Pick #212 - RW Radim Vrbata

Drafted in the seventh-round of the 1999 NHL Entry Draft, Vrbata has had himself a hell of a career. 1057 games spread over 16 seasons spread over eight clubs (seven if you don’t count the Coyotes twice), Vrbata is finally hanging up the skates. For a seventh-rounder drafted before the turn of the millenia, that’s pretty darn good. As for his connection to the Avalanche, he was traded in his second season with the club for Bates Battaglia.

Pick #222 - LD Kyle Cumiskey

No snickering. Drafted out of the Kelowna Rockets organization in 2005, Cumiskey spent five seasons in Colorado’s system — including one season where he played 61 games for the big club — but just couldn’t stick in the league full-time. He was traded to the Syracuse Crunch (who were the AHL affiliate of the Anaheim Ducks at the time), and was bounced around the Swedish Hockey League before retiring in 2017 as a member of Skelleftea AIK.

Pick #239 - RW Brandon Yip

A rare eighth-round pick in 2004, Yip had a good 174-game NHL career following a four-year program with Boston University. Yip had a strong first two seasons with the Avalanche in 2009-10 and 2010-11, putting up 41 points in 103 games. Alas, after going pointless in his first 10 games with the Avs, he was put on waivers and claimed by the Nashville Predators. They hadn’t gotten PK Subban yet so don’t feel too happy for Brandon.

After three struggling seasons, Yip was sent to the AHL, fell to the ECHL for a bit (playing for what is now the current ECHL affiliate of the Colorado Avalanche, the Utah Grizzlies!) before fleeing to Germany for three seasons. In his final season in professional hockey, Yip joined Kunlun Red Star of the KHL, posting 18 points in 48 games.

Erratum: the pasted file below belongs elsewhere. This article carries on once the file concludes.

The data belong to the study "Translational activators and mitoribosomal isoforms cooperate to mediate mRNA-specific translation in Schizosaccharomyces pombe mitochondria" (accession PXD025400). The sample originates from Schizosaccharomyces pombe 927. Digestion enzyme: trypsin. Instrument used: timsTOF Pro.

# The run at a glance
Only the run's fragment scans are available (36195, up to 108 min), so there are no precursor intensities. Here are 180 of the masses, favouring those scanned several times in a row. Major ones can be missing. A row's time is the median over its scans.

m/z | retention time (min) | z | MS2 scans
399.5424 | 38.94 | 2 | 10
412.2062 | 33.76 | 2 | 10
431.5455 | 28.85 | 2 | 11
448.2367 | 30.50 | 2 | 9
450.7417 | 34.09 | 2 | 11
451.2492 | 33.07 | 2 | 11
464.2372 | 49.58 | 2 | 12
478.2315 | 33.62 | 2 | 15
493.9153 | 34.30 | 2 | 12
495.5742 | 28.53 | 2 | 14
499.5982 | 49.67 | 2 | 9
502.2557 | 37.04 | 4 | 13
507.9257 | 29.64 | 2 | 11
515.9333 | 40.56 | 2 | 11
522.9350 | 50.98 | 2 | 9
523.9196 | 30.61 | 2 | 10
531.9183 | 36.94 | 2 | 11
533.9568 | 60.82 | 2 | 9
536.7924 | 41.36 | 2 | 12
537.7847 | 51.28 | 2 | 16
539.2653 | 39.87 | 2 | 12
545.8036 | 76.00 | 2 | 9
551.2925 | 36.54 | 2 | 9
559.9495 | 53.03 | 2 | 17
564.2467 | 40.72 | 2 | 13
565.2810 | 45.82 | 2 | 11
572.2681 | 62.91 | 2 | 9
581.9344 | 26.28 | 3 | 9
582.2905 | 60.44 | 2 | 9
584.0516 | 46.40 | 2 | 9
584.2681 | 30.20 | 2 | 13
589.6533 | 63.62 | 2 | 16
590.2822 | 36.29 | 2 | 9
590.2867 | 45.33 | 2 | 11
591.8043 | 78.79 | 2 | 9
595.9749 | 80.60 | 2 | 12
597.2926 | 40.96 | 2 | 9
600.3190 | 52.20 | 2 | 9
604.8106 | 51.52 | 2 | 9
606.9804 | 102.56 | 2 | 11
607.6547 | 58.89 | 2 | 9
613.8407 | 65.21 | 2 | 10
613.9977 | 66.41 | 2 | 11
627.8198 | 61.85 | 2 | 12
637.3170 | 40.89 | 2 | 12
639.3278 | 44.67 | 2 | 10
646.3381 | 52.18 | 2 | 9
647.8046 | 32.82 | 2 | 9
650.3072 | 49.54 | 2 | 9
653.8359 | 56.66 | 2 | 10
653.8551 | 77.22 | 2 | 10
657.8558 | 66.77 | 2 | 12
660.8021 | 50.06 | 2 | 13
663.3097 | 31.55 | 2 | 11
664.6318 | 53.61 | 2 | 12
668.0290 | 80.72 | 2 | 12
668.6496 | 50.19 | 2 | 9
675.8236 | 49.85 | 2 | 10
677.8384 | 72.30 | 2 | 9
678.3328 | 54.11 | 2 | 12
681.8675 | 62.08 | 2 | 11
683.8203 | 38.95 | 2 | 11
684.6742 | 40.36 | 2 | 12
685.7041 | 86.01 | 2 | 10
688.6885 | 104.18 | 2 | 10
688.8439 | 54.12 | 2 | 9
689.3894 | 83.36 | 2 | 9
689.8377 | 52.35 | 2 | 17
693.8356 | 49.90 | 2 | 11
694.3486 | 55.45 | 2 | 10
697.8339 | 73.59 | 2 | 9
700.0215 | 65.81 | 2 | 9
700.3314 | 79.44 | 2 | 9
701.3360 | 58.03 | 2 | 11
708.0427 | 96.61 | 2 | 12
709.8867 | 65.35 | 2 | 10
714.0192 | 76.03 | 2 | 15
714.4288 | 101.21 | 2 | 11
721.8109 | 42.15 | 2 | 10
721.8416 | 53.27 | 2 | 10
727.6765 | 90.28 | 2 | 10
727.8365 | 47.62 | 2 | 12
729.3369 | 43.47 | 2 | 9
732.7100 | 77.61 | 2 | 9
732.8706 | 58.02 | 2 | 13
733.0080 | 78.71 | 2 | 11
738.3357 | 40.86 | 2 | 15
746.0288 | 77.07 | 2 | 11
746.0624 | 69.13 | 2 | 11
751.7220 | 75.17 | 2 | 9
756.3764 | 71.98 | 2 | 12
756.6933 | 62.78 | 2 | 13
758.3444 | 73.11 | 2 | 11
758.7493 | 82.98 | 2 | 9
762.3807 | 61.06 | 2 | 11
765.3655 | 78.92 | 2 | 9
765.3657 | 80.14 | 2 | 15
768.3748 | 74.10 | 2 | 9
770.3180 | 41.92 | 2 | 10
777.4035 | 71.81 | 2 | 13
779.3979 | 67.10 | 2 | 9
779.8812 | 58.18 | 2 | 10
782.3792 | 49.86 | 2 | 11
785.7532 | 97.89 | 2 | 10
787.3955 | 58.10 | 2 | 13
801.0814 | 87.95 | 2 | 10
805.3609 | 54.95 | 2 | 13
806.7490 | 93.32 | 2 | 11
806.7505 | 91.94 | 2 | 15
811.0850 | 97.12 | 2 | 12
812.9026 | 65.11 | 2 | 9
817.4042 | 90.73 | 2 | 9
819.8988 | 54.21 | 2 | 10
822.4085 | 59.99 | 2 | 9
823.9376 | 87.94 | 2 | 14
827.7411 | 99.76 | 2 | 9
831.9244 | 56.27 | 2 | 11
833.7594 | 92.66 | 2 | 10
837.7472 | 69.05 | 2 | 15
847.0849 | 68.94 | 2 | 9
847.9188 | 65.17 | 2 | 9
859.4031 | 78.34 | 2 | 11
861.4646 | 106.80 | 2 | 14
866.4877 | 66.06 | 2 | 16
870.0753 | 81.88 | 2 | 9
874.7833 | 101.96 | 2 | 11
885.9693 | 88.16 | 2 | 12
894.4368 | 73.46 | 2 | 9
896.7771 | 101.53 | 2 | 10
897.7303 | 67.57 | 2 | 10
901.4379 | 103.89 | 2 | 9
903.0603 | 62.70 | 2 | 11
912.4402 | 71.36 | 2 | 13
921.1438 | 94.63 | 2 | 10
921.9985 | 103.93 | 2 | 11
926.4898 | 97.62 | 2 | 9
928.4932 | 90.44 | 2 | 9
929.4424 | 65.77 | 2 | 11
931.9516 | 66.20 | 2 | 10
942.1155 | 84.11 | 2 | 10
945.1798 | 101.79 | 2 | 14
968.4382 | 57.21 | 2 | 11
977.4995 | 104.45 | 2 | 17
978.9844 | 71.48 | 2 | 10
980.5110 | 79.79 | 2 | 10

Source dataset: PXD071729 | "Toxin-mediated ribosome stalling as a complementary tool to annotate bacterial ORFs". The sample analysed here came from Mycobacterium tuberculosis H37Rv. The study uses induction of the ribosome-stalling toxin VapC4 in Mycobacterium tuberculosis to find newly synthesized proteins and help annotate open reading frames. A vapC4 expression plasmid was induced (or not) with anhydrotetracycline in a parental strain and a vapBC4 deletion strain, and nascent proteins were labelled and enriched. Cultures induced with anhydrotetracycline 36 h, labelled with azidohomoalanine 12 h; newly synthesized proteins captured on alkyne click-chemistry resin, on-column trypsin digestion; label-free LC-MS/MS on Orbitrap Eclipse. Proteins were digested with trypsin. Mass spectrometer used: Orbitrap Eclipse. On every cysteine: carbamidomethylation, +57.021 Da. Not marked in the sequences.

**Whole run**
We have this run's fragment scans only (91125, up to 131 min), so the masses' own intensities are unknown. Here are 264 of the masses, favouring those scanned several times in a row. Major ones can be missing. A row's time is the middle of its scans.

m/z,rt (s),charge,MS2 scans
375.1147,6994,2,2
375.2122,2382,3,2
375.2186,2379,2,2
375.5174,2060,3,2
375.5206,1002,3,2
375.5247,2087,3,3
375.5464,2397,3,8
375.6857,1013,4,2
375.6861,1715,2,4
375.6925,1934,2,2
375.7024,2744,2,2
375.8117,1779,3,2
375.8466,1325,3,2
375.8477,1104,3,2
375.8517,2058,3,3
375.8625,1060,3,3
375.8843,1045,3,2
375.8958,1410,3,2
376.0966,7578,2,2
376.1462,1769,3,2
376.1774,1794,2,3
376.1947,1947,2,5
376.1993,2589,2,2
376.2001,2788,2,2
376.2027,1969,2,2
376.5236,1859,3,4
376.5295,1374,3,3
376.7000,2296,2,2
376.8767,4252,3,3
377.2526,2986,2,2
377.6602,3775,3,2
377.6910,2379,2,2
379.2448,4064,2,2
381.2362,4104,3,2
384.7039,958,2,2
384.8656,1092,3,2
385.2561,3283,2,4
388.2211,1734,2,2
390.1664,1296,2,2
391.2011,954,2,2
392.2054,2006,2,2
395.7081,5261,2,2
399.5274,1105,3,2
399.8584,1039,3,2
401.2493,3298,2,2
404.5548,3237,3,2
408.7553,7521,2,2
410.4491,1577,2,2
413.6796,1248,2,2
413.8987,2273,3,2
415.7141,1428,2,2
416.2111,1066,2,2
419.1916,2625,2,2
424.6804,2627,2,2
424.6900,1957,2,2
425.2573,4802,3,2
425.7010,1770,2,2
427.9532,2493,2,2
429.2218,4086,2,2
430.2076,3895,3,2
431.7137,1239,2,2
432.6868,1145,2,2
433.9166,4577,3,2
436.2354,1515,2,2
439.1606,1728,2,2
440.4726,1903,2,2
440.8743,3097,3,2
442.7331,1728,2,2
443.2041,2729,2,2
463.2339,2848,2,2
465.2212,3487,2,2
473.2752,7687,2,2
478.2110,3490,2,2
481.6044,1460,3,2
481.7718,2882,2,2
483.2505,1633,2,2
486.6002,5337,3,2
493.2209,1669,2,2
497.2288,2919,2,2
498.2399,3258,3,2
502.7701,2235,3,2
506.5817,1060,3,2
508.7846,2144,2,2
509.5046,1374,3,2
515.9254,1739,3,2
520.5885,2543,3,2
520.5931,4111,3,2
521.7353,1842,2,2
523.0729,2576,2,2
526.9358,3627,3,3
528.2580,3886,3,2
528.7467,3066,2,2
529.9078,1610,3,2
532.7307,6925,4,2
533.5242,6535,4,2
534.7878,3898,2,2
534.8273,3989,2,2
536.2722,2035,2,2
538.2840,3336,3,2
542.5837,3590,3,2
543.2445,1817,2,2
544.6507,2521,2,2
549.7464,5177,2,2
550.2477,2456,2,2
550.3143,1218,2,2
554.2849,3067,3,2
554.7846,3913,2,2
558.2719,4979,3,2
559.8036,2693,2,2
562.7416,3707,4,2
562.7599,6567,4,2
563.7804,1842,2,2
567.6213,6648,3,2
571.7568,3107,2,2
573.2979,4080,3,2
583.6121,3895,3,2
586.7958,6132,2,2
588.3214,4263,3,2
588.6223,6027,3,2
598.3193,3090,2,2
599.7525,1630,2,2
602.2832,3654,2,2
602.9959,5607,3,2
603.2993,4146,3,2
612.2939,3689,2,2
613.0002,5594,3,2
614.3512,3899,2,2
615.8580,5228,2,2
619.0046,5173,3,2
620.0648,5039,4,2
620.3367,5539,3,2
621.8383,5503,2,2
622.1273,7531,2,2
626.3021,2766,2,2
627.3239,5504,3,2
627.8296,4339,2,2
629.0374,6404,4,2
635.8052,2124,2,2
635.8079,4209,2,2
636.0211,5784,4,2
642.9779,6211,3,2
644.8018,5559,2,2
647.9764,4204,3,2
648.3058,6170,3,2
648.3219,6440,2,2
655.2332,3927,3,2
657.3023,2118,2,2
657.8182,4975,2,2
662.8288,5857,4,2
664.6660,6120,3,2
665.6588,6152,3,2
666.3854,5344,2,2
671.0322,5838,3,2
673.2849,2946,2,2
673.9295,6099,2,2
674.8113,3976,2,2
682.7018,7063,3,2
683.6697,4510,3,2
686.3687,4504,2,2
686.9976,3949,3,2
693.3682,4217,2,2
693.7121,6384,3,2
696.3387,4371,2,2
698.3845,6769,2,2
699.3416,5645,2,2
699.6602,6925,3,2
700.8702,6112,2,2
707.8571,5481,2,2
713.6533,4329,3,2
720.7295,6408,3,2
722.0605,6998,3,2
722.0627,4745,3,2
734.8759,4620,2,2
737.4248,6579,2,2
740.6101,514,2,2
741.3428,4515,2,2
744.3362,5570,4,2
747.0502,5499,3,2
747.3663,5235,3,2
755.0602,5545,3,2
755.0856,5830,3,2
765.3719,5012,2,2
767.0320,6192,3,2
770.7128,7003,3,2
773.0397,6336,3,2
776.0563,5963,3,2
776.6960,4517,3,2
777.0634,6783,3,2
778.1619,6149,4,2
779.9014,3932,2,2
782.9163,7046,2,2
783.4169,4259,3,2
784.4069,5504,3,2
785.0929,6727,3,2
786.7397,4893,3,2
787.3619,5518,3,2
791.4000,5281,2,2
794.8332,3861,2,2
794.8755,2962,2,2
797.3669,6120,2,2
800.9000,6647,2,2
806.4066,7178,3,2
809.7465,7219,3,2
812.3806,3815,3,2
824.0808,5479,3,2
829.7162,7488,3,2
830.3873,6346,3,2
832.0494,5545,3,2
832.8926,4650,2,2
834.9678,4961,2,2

Pick #240 - LD Jeff Finger

We had a Foote, might as well draft a Finger too, right?

Jeff Fingers career was underwhelming to say the least. Which is why he was perfect for the Maple Leafs!

After drifting through the AHL for most of his late-20s, Finger found himself in 72 games for the 2007-08 Avalanche. The 27-year-old put up 19 points in his contract year and prompty received a massive contract from the cash-drunk Leafs. A season and a half later, Finger was back in the AHL, but a much richer man this time.

By the way, you’ll want to read both links.

You’re welcome, Leafs!

Pick #288 - RW David Jones

And finally, with the fifth-last pick in the 2003 draft, in the ninth round, the Colorado Avalanche select David Jones! The man with the most interesting name in the world was a steal at 288th overall. Jones potted 102 goals in 462 games spread over nine seasons in the NHL, mostly with the Avalanche, but also with the Calgary Flames and Minnesota Wild. To top it all off, Jones only had to play 45 games in the AHL throughout his entire career, all 45 in one season with Lake Erie. For a pick that doesn’t even exist anymore, that was one heck of a pick and one heck of a player.

Thanks for reading, feel free to comment if you have any stories about some of these players, and don’t forget to check out Part 1 from earlier this week!